‘Now I know what you’re thinking,’ Vimes went on, softly. “You’re wondering, after all this excitement, has it got enough flame left? And y’know, I ain’t so sure myself…’ He leaned forward, sighting between the dragon’s ears and his voice buzzed like a knife blade: :What you’ve got to ask yourself is: Am I feeling lucky?” -Sam Vimes

Here’s a mess. Faramir is one I would marry if he existed and were interested (both equally unlikely), but Sam Vimes? I am not so self-destructive as to think of him in that way, and yet he is definitely a crush. Is he handsome? No. Is he admirable? …that depends. Whatever he may be, he is NOT balanced. When the reader first encounters Sam (assuming the reader begins with Guards! Guards! by Terry Pratchett) the good captain is drunk in a gutter. The relevant question is, “why is Sam drunk in a gutter?” The answer is that he is a good man trapped in an impotent job. He is Captain of the City Watch, which has been hobbled in order to allow for a self-regulating ecosystem of crime in his city. Over the course of the aforementioned book and its sequels, Vimes is pulled out of the gutter (and eventually off the bottle) through the efforts of friends, the love of a great-hearted woman, and the shreds of his own determination and nobility. Under the stony face and sharp layers of sarcasm lies the heart of the ideal copper. Vimes is the policeman I want on my case (assuming I am not the malefactor). He cares about people, he cares about justice, and despite the fact that he is often underestimated, he is a very intelligent chap. Despite his rough edges, or maybe partly because of them, he earns a strong place in my heart. Hear the fangirl squeals at his one-liners? That would be me.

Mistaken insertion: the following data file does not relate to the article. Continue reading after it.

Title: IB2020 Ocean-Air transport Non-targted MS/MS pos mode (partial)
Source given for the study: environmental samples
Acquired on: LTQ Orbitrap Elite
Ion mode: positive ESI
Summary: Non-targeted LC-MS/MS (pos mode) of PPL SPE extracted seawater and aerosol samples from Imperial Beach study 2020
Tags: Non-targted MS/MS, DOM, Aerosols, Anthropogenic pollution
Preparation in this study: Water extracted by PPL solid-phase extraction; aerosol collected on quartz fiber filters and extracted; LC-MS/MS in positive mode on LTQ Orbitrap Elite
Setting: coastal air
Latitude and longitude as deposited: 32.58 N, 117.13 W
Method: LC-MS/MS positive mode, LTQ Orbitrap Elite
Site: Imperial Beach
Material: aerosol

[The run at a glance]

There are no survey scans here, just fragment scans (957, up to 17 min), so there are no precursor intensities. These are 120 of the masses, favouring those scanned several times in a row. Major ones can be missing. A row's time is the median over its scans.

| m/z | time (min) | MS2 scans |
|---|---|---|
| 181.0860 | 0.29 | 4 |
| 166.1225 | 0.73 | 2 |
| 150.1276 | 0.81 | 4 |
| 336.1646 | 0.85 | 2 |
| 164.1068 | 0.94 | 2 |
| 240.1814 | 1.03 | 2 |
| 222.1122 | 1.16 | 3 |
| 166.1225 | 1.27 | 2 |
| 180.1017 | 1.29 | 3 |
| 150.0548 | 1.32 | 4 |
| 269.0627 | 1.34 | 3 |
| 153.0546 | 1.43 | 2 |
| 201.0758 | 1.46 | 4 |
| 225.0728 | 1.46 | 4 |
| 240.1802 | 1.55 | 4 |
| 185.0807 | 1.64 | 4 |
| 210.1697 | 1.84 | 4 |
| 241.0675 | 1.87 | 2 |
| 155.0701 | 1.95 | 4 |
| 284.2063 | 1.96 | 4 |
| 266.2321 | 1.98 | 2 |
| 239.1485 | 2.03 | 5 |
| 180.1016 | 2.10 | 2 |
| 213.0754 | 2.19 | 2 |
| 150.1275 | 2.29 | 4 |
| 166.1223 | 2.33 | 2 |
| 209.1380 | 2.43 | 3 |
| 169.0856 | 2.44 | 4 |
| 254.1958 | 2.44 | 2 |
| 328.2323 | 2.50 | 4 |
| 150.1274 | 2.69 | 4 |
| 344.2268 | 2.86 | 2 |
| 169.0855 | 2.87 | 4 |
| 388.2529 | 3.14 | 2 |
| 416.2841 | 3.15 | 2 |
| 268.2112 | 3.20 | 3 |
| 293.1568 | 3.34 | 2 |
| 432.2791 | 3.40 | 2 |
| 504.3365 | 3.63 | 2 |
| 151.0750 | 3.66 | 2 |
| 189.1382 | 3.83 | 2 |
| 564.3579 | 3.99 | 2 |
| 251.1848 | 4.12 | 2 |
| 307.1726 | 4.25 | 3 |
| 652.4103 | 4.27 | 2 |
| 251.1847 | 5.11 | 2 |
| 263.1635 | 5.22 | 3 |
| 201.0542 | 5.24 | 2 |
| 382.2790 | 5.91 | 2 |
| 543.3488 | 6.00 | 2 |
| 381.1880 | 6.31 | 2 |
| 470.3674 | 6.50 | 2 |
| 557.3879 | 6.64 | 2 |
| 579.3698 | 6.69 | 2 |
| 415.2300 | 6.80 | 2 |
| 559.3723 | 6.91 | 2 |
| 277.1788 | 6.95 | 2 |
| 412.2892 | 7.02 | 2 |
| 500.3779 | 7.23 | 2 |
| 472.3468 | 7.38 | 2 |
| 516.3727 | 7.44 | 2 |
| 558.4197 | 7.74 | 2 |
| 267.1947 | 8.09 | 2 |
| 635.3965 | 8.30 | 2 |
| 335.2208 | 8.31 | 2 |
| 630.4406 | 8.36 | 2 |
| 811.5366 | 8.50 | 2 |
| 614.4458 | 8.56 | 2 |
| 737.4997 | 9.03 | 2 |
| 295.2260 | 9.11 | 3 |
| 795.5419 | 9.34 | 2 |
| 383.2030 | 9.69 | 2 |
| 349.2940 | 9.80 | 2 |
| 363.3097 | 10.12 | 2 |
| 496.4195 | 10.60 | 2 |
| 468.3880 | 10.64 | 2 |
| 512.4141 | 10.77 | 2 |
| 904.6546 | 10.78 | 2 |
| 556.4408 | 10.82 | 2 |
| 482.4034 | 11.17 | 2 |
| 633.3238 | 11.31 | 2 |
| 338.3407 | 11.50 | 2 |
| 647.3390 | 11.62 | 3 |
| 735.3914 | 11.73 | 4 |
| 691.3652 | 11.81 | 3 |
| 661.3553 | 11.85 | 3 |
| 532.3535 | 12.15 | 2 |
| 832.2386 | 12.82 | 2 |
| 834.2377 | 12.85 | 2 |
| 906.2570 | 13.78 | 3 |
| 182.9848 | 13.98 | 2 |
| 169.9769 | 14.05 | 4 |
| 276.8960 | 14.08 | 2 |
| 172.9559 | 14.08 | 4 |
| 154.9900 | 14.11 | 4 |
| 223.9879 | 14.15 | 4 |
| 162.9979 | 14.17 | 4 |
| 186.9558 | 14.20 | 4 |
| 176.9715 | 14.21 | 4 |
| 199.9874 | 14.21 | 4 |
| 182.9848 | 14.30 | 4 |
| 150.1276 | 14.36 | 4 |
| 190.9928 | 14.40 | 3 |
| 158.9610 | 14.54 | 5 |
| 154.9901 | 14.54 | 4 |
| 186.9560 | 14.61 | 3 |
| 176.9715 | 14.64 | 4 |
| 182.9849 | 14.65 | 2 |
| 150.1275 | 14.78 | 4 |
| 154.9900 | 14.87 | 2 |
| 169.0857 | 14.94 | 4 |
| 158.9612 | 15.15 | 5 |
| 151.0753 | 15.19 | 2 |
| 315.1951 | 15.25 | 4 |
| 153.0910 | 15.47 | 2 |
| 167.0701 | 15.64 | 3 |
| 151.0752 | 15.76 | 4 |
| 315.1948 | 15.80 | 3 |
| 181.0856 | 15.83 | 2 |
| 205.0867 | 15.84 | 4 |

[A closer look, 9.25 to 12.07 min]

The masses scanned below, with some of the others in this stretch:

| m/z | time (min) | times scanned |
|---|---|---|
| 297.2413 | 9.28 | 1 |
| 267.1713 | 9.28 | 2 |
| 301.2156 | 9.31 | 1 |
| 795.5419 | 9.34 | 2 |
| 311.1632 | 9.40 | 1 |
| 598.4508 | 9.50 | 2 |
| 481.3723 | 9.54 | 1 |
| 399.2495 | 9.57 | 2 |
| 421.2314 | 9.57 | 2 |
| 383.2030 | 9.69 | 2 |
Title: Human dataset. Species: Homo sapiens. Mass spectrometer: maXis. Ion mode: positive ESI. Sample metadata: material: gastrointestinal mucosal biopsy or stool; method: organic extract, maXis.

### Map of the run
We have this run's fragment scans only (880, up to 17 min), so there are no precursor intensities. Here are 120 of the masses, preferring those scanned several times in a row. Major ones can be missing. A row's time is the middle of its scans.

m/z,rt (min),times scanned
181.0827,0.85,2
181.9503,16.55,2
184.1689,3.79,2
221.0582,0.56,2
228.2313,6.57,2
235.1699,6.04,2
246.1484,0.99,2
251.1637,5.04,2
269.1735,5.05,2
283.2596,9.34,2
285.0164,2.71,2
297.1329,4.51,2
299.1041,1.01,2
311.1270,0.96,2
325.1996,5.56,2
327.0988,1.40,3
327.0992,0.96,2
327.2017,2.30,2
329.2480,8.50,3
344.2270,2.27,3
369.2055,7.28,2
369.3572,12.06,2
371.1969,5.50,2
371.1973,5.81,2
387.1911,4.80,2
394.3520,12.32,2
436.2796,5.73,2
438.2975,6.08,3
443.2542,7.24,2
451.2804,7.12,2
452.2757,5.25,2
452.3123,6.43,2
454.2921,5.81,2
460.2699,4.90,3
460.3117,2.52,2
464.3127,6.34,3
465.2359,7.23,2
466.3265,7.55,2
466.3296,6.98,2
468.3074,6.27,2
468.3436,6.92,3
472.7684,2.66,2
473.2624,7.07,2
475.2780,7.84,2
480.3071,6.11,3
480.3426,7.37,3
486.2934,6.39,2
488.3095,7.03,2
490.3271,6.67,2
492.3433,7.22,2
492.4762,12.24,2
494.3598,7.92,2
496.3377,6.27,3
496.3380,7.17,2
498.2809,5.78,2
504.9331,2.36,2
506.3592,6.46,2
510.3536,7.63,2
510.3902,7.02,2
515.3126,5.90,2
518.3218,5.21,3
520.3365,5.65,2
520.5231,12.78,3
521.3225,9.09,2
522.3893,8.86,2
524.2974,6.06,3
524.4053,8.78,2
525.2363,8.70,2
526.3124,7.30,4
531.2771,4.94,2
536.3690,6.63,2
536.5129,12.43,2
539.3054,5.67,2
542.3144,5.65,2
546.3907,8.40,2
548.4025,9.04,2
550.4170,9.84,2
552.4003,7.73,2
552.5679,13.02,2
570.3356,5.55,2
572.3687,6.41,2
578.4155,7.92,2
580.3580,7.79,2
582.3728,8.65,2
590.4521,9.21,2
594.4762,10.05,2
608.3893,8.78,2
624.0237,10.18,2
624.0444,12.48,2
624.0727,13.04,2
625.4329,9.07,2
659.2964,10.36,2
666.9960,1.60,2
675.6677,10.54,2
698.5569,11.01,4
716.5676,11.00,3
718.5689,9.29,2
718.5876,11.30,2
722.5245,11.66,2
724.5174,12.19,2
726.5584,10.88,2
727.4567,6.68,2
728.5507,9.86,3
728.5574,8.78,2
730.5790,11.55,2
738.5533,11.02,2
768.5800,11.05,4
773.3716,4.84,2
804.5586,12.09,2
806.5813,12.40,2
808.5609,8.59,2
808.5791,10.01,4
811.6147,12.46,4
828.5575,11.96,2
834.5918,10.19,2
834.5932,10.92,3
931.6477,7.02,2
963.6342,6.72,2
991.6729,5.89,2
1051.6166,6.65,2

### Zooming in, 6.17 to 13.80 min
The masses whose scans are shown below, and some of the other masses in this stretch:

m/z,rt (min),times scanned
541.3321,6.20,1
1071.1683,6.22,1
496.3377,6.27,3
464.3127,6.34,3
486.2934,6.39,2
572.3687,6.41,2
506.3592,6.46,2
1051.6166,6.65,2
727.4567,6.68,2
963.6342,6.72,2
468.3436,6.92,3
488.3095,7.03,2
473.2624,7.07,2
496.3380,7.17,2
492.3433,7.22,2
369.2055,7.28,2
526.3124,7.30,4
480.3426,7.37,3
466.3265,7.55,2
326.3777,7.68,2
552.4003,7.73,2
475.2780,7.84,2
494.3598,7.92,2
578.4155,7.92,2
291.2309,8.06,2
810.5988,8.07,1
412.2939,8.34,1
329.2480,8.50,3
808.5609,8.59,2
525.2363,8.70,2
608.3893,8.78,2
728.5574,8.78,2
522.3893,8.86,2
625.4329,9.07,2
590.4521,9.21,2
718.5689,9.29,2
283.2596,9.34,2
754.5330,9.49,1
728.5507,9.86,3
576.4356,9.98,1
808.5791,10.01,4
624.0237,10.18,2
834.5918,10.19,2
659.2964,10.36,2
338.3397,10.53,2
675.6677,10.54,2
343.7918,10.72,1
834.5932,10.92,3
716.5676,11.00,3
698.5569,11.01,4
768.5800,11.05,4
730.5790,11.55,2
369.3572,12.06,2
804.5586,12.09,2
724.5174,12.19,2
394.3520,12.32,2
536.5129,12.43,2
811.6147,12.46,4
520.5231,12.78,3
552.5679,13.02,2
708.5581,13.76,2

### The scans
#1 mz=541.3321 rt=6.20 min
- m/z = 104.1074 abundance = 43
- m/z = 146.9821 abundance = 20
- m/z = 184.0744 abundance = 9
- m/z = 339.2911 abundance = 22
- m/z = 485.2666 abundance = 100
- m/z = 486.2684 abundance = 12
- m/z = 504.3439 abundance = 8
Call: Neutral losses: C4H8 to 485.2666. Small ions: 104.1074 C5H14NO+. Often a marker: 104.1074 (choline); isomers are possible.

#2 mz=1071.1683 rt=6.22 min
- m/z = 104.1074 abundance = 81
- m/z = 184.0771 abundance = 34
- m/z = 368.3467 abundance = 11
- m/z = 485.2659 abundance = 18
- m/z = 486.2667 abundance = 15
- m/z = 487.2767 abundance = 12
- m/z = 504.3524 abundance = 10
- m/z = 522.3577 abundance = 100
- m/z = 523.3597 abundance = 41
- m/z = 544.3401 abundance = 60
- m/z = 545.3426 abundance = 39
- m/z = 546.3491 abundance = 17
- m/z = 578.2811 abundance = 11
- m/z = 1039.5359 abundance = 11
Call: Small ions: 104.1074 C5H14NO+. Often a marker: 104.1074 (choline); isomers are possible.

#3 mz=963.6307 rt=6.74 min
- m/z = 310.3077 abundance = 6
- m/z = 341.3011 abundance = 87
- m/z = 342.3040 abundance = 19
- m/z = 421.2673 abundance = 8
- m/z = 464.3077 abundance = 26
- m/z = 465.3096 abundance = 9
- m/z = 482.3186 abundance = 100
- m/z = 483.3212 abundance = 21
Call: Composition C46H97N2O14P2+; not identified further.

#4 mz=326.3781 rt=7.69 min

Atticus Finch
“Courage is not a man with a gun in his hand. It’s knowing you’re licked before you begin but you begin anyway and you see it through no matter what. You rarely win, but sometimes you do.” -Atticus Finch

A single father of two who is both firm and loving enough to bring them up well.  In To Kill a Mockingbird, by Harper Lee, Atticus tries to uphold justice against the tide of popular “feeling” with a quiet but indisputable strength. I would give a great deal to sit with him on his porch, watch the fireflies and talk. To me, the best mark of a man is that he has no need to prove his manliness. This rural lawyer follows his moral convictions and when he opposes them, a lynch-mob stands down, less out of fear than out of the knowledge that he is in the right, and they in the wrong. I am not sure what more I can say. If I cannot have such a man for a husband, then God give me such a man for my friend.

Blackberry
“‘Frith and Inle!’ said Dandelion. “They’re sitting on the water! Why don’t they sink?’
‘They’re sitting on the wood and the wood floats, can’t you see?’ said Blackberry.”

This is a weird one simply because Blackberry is a hare. I find Leporids cute, but I do not find them physically attractive, so please call off the men in white coats. I would not have mentioned him here if it were not for a funny conversation between my housemate and I. D mentioned that she had a crush on one of the rabbits from Richard Adams’s Watership Down, and I laughed and said that I had a crush on Blackberry. It turns out that he was her crush as well. To be fair, we were both children when we first encountered this story. So, what is it about this hare that makes me wish he A. was not fictional, B. was my species, and C. liked me? Blackberry is the brains of Hazel’s  operation. If there is planning to be done, Blackberry is at the heart of it, and Thlayli owes the clever bunny his life. While others panic, Blackberry has a clarity of mind and a will for action. For all this, he is not a cold, calculating braniac, nor a powerful mind attached to a frail body. He may not have Thayli’s or Captain Holly’s raw power, but he is no pushover, and he is brave when there is need for bravery. His ties of friendship are strong, and he often shows compassion. Loyalty is another of his distinguishing traits, and, lets face it, he just has style! Blackberry proves that Smart is Sexy, even if one is the wrong species.